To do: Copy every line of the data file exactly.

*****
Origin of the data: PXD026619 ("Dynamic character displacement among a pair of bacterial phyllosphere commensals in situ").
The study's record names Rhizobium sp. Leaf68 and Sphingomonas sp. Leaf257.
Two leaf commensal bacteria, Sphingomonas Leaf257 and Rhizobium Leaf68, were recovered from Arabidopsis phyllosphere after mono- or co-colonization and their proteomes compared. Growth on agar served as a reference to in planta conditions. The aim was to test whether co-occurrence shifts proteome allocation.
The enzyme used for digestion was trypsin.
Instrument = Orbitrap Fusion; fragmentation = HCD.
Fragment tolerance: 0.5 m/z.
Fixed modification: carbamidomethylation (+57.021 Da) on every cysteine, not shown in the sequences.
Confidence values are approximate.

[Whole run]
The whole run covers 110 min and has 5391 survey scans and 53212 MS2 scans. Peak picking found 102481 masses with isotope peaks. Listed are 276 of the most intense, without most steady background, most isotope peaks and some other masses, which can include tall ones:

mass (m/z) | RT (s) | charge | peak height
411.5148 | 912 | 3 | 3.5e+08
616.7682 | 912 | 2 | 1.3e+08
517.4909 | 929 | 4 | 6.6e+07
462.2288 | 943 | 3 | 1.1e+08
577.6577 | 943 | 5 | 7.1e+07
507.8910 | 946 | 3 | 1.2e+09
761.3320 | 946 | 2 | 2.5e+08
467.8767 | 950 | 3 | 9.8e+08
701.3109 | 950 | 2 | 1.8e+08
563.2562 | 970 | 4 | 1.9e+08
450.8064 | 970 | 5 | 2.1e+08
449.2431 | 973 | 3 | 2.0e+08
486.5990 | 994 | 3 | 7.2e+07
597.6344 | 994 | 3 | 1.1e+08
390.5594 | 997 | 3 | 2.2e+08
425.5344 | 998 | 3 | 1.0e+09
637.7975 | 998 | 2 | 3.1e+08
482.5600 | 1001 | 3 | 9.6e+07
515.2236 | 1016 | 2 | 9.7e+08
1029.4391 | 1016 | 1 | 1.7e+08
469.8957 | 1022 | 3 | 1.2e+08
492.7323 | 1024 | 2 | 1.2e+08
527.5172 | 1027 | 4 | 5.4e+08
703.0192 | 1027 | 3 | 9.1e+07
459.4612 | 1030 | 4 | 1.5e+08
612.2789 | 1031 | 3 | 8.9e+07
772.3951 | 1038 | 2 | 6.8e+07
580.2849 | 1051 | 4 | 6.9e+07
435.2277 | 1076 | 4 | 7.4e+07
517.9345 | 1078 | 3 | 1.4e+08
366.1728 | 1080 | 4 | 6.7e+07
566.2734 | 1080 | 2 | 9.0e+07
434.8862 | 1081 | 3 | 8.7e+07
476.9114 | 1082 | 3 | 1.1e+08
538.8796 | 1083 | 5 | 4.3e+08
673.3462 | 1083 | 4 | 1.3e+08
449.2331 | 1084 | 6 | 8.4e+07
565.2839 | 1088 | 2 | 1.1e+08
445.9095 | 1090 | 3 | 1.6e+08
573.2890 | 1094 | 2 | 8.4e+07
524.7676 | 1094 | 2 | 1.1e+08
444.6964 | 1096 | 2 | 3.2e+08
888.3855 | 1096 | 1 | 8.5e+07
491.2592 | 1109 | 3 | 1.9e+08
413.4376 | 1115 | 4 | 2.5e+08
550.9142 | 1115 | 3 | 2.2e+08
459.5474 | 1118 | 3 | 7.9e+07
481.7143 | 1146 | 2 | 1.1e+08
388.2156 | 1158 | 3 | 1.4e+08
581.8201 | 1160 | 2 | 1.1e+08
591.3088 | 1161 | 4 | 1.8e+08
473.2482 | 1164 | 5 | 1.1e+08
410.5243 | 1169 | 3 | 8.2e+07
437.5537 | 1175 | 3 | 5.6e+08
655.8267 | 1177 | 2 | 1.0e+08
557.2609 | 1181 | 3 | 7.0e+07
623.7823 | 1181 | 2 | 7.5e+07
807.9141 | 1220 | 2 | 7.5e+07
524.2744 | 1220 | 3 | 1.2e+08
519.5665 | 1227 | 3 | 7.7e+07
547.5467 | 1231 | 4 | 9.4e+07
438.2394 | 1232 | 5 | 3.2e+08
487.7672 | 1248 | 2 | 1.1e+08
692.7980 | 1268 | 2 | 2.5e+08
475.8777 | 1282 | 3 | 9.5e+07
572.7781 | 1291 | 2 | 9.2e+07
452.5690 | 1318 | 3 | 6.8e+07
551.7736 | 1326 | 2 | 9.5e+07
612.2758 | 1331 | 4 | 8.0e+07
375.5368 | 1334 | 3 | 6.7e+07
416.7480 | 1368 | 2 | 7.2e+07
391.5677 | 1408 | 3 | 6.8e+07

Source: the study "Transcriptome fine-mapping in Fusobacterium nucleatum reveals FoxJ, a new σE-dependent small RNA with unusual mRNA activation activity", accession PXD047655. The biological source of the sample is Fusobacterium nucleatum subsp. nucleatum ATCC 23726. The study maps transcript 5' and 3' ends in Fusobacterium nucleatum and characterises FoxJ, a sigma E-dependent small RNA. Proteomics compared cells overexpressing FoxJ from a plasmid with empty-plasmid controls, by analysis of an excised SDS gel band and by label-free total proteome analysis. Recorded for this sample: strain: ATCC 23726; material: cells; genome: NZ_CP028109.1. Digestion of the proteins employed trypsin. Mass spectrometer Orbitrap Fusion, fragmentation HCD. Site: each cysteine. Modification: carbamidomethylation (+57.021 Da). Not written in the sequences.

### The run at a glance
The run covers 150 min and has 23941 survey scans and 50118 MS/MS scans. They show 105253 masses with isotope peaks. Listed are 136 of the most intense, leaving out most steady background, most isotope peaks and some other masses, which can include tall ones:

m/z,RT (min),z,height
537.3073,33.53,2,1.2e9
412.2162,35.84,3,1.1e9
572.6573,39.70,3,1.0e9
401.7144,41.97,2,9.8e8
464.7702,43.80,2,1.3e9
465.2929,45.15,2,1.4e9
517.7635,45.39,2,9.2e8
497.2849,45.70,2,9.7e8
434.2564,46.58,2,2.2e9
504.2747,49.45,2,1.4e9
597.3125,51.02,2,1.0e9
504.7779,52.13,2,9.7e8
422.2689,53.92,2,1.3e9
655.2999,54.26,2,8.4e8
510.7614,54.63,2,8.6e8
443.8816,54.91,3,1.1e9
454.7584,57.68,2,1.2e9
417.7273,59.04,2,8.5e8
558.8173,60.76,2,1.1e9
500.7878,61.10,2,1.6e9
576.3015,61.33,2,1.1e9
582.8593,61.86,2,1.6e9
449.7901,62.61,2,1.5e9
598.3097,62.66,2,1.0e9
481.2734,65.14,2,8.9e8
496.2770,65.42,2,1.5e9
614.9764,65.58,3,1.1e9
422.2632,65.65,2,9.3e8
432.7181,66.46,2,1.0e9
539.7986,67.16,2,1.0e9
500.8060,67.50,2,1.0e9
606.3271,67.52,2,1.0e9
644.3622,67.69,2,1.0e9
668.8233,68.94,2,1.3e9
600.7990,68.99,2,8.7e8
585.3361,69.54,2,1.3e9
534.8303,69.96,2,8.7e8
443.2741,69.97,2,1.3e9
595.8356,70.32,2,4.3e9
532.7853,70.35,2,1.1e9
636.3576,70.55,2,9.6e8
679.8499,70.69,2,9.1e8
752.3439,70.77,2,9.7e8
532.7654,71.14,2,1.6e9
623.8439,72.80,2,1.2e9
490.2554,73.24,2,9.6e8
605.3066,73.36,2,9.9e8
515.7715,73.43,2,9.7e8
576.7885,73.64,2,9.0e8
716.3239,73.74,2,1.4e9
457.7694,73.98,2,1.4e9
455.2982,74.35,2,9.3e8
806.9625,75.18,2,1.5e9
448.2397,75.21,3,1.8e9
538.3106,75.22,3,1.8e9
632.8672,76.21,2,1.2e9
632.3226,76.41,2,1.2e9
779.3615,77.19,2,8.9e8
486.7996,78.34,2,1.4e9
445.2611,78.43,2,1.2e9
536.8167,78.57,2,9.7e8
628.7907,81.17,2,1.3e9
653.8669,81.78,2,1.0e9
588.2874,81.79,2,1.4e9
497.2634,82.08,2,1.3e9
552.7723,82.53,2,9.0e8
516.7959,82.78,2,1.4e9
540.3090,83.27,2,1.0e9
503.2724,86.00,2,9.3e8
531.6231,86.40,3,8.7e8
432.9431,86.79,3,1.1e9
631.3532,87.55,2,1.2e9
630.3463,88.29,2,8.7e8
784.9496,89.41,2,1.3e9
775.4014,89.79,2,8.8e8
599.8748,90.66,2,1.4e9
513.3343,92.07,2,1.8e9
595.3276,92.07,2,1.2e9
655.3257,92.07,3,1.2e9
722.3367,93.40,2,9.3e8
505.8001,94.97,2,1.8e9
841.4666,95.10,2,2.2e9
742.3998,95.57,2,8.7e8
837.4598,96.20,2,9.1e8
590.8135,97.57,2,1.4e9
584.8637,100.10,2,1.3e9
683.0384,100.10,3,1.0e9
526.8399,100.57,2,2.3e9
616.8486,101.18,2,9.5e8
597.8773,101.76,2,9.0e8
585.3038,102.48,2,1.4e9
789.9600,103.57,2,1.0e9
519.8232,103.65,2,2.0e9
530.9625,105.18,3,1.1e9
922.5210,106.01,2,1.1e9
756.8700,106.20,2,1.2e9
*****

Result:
Origin of the data: PXD026619 ("Dynamic character displacement among a pair of bacterial phyllosphere commensals in situ").
The study's record names Rhizobium sp. Leaf68 and Sphingomonas sp. Leaf257.
Two leaf commensal bacteria, Sphingomonas Leaf257 and Rhizobium Leaf68, were recovered from Arabidopsis phyllosphere after mono- or co-colonization and their proteomes compared. Growth on agar served as a reference to in planta conditions. The aim was to test whether co-occurrence shifts proteome allocation.
The enzyme used for digestion was trypsin.
Instrument = Orbitrap Fusion; fragmentation = HCD.
Fragment tolerance: 0.5 m/z.
Fixed modification: carbamidomethylation (+57.021 Da) on every cysteine, not shown in the sequences.
Confidence values are approximate.

[Whole run]
The whole run covers 110 min and has 5391 survey scans and 53212 MS2 scans. Peak picking found 102481 masses with isotope peaks. Listed are 276 of the most intense, without most steady background, most isotope peaks and some other masses, which can include tall ones:

mass (m/z) | RT (s) | charge | peak height
411.5148 | 912 | 3 | 3.5e+08
616.7682 | 912 | 2 | 1.3e+08
517.4909 | 929 | 4 | 6.6e+07
462.2288 | 943 | 3 | 1.1e+08
577.6577 | 943 | 5 | 7.1e+07
507.8910 | 946 | 3 | 1.2e+09
761.3320 | 946 | 2 | 2.5e+08
467.8767 | 950 | 3 | 9.8e+08
701.3109 | 950 | 2 | 1.8e+08
563.2562 | 970 | 4 | 1.9e+08
450.8064 | 970 | 5 | 2.1e+08
449.2431 | 973 | 3 | 2.0e+08
486.5990 | 994 | 3 | 7.2e+07
597.6344 | 994 | 3 | 1.1e+08
390.5594 | 997 | 3 | 2.2e+08
425.5344 | 998 | 3 | 1.0e+09
637.7975 | 998 | 2 | 3.1e+08
482.5600 | 1001 | 3 | 9.6e+07
515.2236 | 1016 | 2 | 9.7e+08
1029.4391 | 1016 | 1 | 1.7e+08
469.8957 | 1022 | 3 | 1.2e+08
492.7323 | 1024 | 2 | 1.2e+08
527.5172 | 1027 | 4 | 5.4e+08
703.0192 | 1027 | 3 | 9.1e+07
459.4612 | 1030 | 4 | 1.5e+08
612.2789 | 1031 | 3 | 8.9e+07
772.3951 | 1038 | 2 | 6.8e+07
580.2849 | 1051 | 4 | 6.9e+07
435.2277 | 1076 | 4 | 7.4e+07
517.9345 | 1078 | 3 | 1.4e+08
366.1728 | 1080 | 4 | 6.7e+07
566.2734 | 1080 | 2 | 9.0e+07
434.8862 | 1081 | 3 | 8.7e+07
476.9114 | 1082 | 3 | 1.1e+08
538.8796 | 1083 | 5 | 4.3e+08
673.3462 | 1083 | 4 | 1.3e+08
449.2331 | 1084 | 6 | 8.4e+07
565.2839 | 1088 | 2 | 1.1e+08
445.9095 | 1090 | 3 | 1.6e+08
573.2890 | 1094 | 2 | 8.4e+07
524.7676 | 1094 | 2 | 1.1e+08
444.6964 | 1096 | 2 | 3.2e+08
888.3855 | 1096 | 1 | 8.5e+07
491.2592 | 1109 | 3 | 1.9e+08
413.4376 | 1115 | 4 | 2.5e+08
550.9142 | 1115 | 3 | 2.2e+08
459.5474 | 1118 | 3 | 7.9e+07
481.7143 | 1146 | 2 | 1.1e+08
388.2156 | 1158 | 3 | 1.4e+08
581.8201 | 1160 | 2 | 1.1e+08
591.3088 | 1161 | 4 | 1.8e+08
473.2482 | 1164 | 5 | 1.1e+08
410.5243 | 1169 | 3 | 8.2e+07
437.5537 | 1175 | 3 | 5.6e+08
655.8267 | 1177 | 2 | 1.0e+08
557.2609 | 1181 | 3 | 7.0e+07
623.7823 | 1181 | 2 | 7.5e+07
807.9141 | 1220 | 2 | 7.5e+07
524.2744 | 1220 | 3 | 1.2e+08
519.5665 | 1227 | 3 | 7.7e+07
547.5467 | 1231 | 4 | 9.4e+07
438.2394 | 1232 | 5 | 3.2e+08
487.7672 | 1248 | 2 | 1.1e+08
692.7980 | 1268 | 2 | 2.5e+08
475.8777 | 1282 | 3 | 9.5e+07
572.7781 | 1291 | 2 | 9.2e+07
452.5690 | 1318 | 3 | 6.8e+07
551.7736 | 1326 | 2 | 9.5e+07
612.2758 | 1331 | 4 | 8.0e+07
375.5368 | 1334 | 3 | 6.7e+07
416.7480 | 1368 | 2 | 7.2e+07
391.5677 | 1408 | 3 | 6.8e+07

Source: the study "Transcriptome fine-mapping in Fusobacterium nucleatum reveals FoxJ, a new σE-dependent small RNA with unusual mRNA activation activity", accession PXD047655. The biological source of the sample is Fusobacterium nucleatum subsp. nucleatum ATCC 23726. The study maps transcript 5' and 3' ends in Fusobacterium nucleatum and characterises FoxJ, a sigma E-dependent small RNA. Proteomics compared cells overexpressing FoxJ from a plasmid with empty-plasmid controls, by analysis of an excised SDS gel band and by label-free total proteome analysis. Recorded for this sample: strain: ATCC 23726; material: cells; genome: NZ_CP028109.1. Digestion of the proteins employed trypsin. Mass spectrometer Orbitrap Fusion, fragmentation HCD. Site: each cysteine. Modification: carbamidomethylation (+57.021 Da). Not written in the sequences.

### The run at a glance
The run covers 150 min and has 23941 survey scans and 50118 MS/MS scans. They show 105253 masses with isotope peaks. Listed are 136 of the most intense, leaving out most steady background, most isotope peaks and some other masses, which can include tall ones:

m/z,RT (min),z,height
537.3073,33.53,2,1.2e9
412.2162,35.84,3,1.1e9
572.6573,39.70,3,1.0e9
401.7144,41.97,2,9.8e8
464.7702,43.80,2,1.3e9
465.2929,45.15,2,1.4e9
517.7635,45.39,2,9.2e8
497.2849,45.70,2,9.7e8
434.2564,46.58,2,2.2e9
504.2747,49.45,2,1.4e9
597.3125,51.02,2,1.0e9
504.7779,52.13,2,9.7e8
422.2689,53.92,2,1.3e9
655.2999,54.26,2,8.4e8
510.7614,54.63,2,8.6e8
443.8816,54.91,3,1.1e9
454.7584,57.68,2,1.2e9
417.7273,59.04,2,8.5e8
558.8173,60.76,2,1.1e9
500.7878,61.10,2,1.6e9
576.3015,61.33,2,1.1e9
582.8593,61.86,2,1.6e9
449.7901,62.61,2,1.5e9
598.3097,62.66,2,1.0e9
481.2734,65.14,2,8.9e8
496.2770,65.42,2,1.5e9
614.9764,65.58,3,1.1e9
422.2632,65.65,2,9.3e8
432.7181,66.46,2,1.0e9
539.7986,67.16,2,1.0e9
500.8060,67.50,2,1.0e9
606.3271,67.52,2,1.0e9
644.3622,67.69,2,1.0e9
668.8233,68.94,2,1.3e9
600.7990,68.99,2,8.7e8
585.3361,69.54,2,1.3e9
534.8303,69.96,2,8.7e8
443.2741,69.97,2,1.3e9
595.8356,70.32,2,4.3e9
532.7853,70.35,2,1.1e9
636.3576,70.55,2,9.6e8
679.8499,70.69,2,9.1e8
752.3439,70.77,2,9.7e8
532.7654,71.14,2,1.6e9
623.8439,72.80,2,1.2e9
490.2554,73.24,2,9.6e8
605.3066,73.36,2,9.9e8
515.7715,73.43,2,9.7e8
576.7885,73.64,2,9.0e8
716.3239,73.74,2,1.4e9
457.7694,73.98,2,1.4e9
455.2982,74.35,2,9.3e8
806.9625,75.18,2,1.5e9
448.2397,75.21,3,1.8e9
538.3106,75.22,3,1.8e9
632.8672,76.21,2,1.2e9
632.3226,76.41,2,1.2e9
779.3615,77.19,2,8.9e8
486.7996,78.34,2,1.4e9
445.2611,78.43,2,1.2e9
536.8167,78.57,2,9.7e8
628.7907,81.17,2,1.3e9
653.8669,81.78,2,1.0e9
588.2874,81.79,2,1.4e9
497.2634,82.08,2,1.3e9
552.7723,82.53,2,9.0e8
516.7959,82.78,2,1.4e9
540.3090,83.27,2,1.0e9
503.2724,86.00,2,9.3e8
531.6231,86.40,3,8.7e8
432.9431,86.79,3,1.1e9
631.3532,87.55,2,1.2e9
630.3463,88.29,2,8.7e8
784.9496,89.41,2,1.3e9
775.4014,89.79,2,8.8e8
599.8748,90.66,2,1.4e9
513.3343,92.07,2,1.8e9
595.3276,92.07,2,1.2e9
655.3257,92.07,3,1.2e9
722.3367,93.40,2,9.3e8
505.8001,94.97,2,1.8e9
841.4666,95.10,2,2.2e9
742.3998,95.57,2,8.7e8
837.4598,96.20,2,9.1e8
590.8135,97.57,2,1.4e9
584.8637,100.10,2,1.3e9
683.0384,100.10,3,1.0e9
526.8399,100.57,2,2.3e9
616.8486,101.18,2,9.5e8
597.8773,101.76,2,9.0e8
585.3038,102.48,2,1.4e9
789.9600,103.57,2,1.0e9
519.8232,103.65,2,2.0e9
530.9625,105.18,3,1.1e9
922.5210,106.01,2,1.1e9
756.8700,106.20,2,1.2e9